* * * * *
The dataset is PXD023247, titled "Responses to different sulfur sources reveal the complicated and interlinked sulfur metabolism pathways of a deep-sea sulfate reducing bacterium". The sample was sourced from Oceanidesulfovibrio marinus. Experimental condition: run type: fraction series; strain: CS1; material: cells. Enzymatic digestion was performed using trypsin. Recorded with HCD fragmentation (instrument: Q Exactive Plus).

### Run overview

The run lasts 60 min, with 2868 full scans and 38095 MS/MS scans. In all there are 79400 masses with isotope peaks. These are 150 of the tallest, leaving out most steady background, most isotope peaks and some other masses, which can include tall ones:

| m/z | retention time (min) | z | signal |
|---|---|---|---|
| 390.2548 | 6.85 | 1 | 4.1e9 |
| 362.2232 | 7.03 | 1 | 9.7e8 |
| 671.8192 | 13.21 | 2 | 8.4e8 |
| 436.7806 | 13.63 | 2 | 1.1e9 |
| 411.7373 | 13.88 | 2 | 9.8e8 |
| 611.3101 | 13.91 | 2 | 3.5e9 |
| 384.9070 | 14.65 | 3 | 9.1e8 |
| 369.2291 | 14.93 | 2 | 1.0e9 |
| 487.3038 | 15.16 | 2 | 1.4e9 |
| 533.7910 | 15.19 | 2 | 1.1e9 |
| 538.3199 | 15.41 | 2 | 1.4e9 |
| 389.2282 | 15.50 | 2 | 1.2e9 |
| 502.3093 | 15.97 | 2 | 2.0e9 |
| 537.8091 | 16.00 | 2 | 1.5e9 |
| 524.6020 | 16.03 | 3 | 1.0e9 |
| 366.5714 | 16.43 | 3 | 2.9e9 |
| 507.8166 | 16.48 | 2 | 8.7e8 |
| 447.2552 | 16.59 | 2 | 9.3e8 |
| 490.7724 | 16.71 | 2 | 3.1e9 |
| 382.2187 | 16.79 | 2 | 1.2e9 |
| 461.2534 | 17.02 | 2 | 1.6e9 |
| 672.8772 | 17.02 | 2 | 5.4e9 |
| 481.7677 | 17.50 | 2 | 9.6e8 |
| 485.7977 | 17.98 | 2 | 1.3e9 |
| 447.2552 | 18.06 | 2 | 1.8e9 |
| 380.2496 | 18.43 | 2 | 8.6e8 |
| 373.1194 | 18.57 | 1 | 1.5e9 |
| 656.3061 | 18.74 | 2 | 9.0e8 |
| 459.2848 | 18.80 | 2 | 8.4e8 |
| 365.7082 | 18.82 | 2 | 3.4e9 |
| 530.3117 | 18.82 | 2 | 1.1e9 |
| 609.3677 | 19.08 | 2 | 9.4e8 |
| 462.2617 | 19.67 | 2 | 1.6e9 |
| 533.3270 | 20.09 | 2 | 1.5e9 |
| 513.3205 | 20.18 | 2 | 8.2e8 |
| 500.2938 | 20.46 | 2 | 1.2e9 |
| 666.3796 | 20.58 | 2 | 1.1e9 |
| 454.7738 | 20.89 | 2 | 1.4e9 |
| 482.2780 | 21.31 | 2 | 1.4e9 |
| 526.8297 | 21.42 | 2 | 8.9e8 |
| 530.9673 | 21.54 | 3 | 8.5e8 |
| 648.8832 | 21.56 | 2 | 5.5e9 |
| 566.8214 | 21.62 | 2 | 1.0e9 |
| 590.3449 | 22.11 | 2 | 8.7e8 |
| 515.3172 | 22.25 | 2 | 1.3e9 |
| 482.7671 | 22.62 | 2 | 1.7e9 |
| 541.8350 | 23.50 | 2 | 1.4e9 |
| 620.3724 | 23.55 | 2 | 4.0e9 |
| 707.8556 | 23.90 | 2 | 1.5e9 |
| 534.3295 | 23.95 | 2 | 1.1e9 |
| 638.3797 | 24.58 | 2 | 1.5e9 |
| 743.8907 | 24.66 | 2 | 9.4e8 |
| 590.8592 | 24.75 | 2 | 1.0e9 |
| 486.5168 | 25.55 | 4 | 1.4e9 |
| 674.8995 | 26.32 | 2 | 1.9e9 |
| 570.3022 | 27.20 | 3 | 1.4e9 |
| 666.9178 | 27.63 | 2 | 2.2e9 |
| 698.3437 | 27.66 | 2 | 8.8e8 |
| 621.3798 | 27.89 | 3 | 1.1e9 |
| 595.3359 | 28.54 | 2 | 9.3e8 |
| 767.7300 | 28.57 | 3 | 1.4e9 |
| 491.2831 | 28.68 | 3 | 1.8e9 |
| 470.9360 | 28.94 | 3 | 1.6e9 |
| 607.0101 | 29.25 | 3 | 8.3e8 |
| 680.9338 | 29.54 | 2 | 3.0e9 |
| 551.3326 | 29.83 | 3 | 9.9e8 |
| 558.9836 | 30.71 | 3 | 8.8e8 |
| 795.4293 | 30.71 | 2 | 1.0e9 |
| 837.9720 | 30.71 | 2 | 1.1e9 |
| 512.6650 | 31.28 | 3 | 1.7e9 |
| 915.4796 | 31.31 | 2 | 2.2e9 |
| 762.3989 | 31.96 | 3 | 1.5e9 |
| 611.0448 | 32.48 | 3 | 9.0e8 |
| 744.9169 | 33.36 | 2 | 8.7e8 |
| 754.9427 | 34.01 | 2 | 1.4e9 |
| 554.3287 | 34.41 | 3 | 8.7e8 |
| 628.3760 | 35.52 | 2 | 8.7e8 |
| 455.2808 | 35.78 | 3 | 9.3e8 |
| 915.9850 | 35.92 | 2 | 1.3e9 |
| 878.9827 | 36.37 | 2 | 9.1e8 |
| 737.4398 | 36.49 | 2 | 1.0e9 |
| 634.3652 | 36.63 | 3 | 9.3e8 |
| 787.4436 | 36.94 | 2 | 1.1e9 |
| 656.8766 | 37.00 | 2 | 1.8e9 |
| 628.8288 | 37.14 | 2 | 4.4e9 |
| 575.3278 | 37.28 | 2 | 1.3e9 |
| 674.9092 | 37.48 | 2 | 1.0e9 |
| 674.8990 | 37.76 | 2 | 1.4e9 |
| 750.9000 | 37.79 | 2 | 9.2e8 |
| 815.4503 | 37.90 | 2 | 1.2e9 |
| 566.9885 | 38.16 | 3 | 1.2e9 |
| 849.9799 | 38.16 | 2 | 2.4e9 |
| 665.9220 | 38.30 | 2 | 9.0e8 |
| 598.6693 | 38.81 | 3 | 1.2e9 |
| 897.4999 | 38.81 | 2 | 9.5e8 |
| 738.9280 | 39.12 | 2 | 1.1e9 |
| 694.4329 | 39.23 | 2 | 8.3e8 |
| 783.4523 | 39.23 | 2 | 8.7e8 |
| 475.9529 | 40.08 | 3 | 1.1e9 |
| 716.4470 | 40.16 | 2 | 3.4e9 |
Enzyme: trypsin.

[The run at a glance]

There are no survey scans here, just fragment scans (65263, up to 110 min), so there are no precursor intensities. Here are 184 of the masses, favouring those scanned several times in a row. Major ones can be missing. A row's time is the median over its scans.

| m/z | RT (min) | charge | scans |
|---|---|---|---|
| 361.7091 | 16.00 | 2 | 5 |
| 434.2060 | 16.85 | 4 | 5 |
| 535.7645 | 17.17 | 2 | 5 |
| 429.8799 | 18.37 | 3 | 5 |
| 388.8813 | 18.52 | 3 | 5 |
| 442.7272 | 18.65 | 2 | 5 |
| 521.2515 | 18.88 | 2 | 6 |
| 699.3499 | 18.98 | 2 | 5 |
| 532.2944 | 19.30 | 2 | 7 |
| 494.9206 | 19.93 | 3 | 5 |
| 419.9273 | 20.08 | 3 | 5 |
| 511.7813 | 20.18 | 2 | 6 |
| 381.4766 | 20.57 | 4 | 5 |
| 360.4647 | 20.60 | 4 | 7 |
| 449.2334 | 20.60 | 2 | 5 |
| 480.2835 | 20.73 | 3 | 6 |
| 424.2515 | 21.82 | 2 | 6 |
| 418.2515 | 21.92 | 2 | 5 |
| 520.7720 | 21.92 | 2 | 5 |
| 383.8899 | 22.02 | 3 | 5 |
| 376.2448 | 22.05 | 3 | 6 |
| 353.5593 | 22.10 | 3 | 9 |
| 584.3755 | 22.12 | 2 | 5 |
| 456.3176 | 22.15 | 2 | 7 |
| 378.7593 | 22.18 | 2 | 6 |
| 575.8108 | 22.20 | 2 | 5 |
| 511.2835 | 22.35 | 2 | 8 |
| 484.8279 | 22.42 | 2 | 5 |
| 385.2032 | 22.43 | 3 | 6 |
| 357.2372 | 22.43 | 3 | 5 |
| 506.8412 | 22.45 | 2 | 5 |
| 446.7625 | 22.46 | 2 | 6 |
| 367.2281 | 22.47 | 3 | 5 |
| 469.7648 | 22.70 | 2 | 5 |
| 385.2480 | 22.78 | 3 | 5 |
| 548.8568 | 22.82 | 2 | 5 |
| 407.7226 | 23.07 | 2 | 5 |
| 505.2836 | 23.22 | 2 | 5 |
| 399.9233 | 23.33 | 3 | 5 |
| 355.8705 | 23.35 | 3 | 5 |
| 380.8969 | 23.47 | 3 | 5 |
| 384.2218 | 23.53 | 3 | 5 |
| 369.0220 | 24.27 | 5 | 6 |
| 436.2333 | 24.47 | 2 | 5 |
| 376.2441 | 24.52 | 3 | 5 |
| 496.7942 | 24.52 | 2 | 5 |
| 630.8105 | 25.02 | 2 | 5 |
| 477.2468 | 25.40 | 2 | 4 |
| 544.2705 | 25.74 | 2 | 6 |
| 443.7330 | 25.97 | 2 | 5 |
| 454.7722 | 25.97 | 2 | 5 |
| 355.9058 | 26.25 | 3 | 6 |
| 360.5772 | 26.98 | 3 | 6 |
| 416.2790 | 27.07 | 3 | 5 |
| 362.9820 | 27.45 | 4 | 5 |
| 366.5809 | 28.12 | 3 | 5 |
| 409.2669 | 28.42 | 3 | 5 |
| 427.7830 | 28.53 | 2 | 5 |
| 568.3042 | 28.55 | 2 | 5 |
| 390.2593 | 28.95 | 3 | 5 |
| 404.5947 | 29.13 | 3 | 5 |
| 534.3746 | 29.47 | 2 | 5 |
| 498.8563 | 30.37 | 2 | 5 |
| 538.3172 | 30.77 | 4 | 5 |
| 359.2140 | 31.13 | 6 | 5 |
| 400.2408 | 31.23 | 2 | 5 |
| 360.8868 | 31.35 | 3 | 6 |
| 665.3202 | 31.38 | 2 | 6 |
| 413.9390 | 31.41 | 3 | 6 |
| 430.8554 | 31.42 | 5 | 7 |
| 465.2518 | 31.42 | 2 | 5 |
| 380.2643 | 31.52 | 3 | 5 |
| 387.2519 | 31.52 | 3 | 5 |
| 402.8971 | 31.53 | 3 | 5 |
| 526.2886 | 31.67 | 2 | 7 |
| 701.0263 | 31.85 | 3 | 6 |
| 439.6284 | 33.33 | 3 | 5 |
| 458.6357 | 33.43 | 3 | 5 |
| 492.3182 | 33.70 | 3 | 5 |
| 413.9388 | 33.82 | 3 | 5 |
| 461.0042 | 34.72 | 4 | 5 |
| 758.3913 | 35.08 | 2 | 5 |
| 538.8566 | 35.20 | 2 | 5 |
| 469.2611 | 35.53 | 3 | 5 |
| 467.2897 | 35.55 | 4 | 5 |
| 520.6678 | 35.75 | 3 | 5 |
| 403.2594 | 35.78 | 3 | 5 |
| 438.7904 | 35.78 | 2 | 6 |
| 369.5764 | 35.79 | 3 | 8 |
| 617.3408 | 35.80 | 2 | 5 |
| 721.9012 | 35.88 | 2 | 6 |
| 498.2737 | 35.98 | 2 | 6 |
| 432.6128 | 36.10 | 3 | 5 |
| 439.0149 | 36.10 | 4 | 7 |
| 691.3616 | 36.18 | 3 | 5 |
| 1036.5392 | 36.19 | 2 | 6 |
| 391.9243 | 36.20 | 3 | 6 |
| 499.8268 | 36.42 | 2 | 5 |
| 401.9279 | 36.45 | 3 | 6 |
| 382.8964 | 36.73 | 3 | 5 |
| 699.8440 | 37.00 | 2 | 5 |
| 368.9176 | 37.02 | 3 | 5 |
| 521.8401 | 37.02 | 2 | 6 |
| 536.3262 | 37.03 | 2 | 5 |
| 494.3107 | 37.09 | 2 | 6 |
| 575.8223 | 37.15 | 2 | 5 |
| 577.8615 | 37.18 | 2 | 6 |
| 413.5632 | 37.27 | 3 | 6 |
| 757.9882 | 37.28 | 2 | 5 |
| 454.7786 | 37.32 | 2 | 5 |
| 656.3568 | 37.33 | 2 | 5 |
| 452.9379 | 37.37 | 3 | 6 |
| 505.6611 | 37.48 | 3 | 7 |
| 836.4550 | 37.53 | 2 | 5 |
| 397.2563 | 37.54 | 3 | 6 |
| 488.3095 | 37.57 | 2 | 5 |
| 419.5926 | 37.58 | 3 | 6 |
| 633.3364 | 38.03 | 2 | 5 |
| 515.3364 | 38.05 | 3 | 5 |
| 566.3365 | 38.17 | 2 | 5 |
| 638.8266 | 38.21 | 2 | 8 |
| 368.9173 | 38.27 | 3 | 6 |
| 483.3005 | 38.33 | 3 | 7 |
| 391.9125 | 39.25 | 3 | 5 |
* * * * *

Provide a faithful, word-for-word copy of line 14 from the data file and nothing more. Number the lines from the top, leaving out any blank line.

| 487.3038 | 15.16 | 2 | 1.4e9 |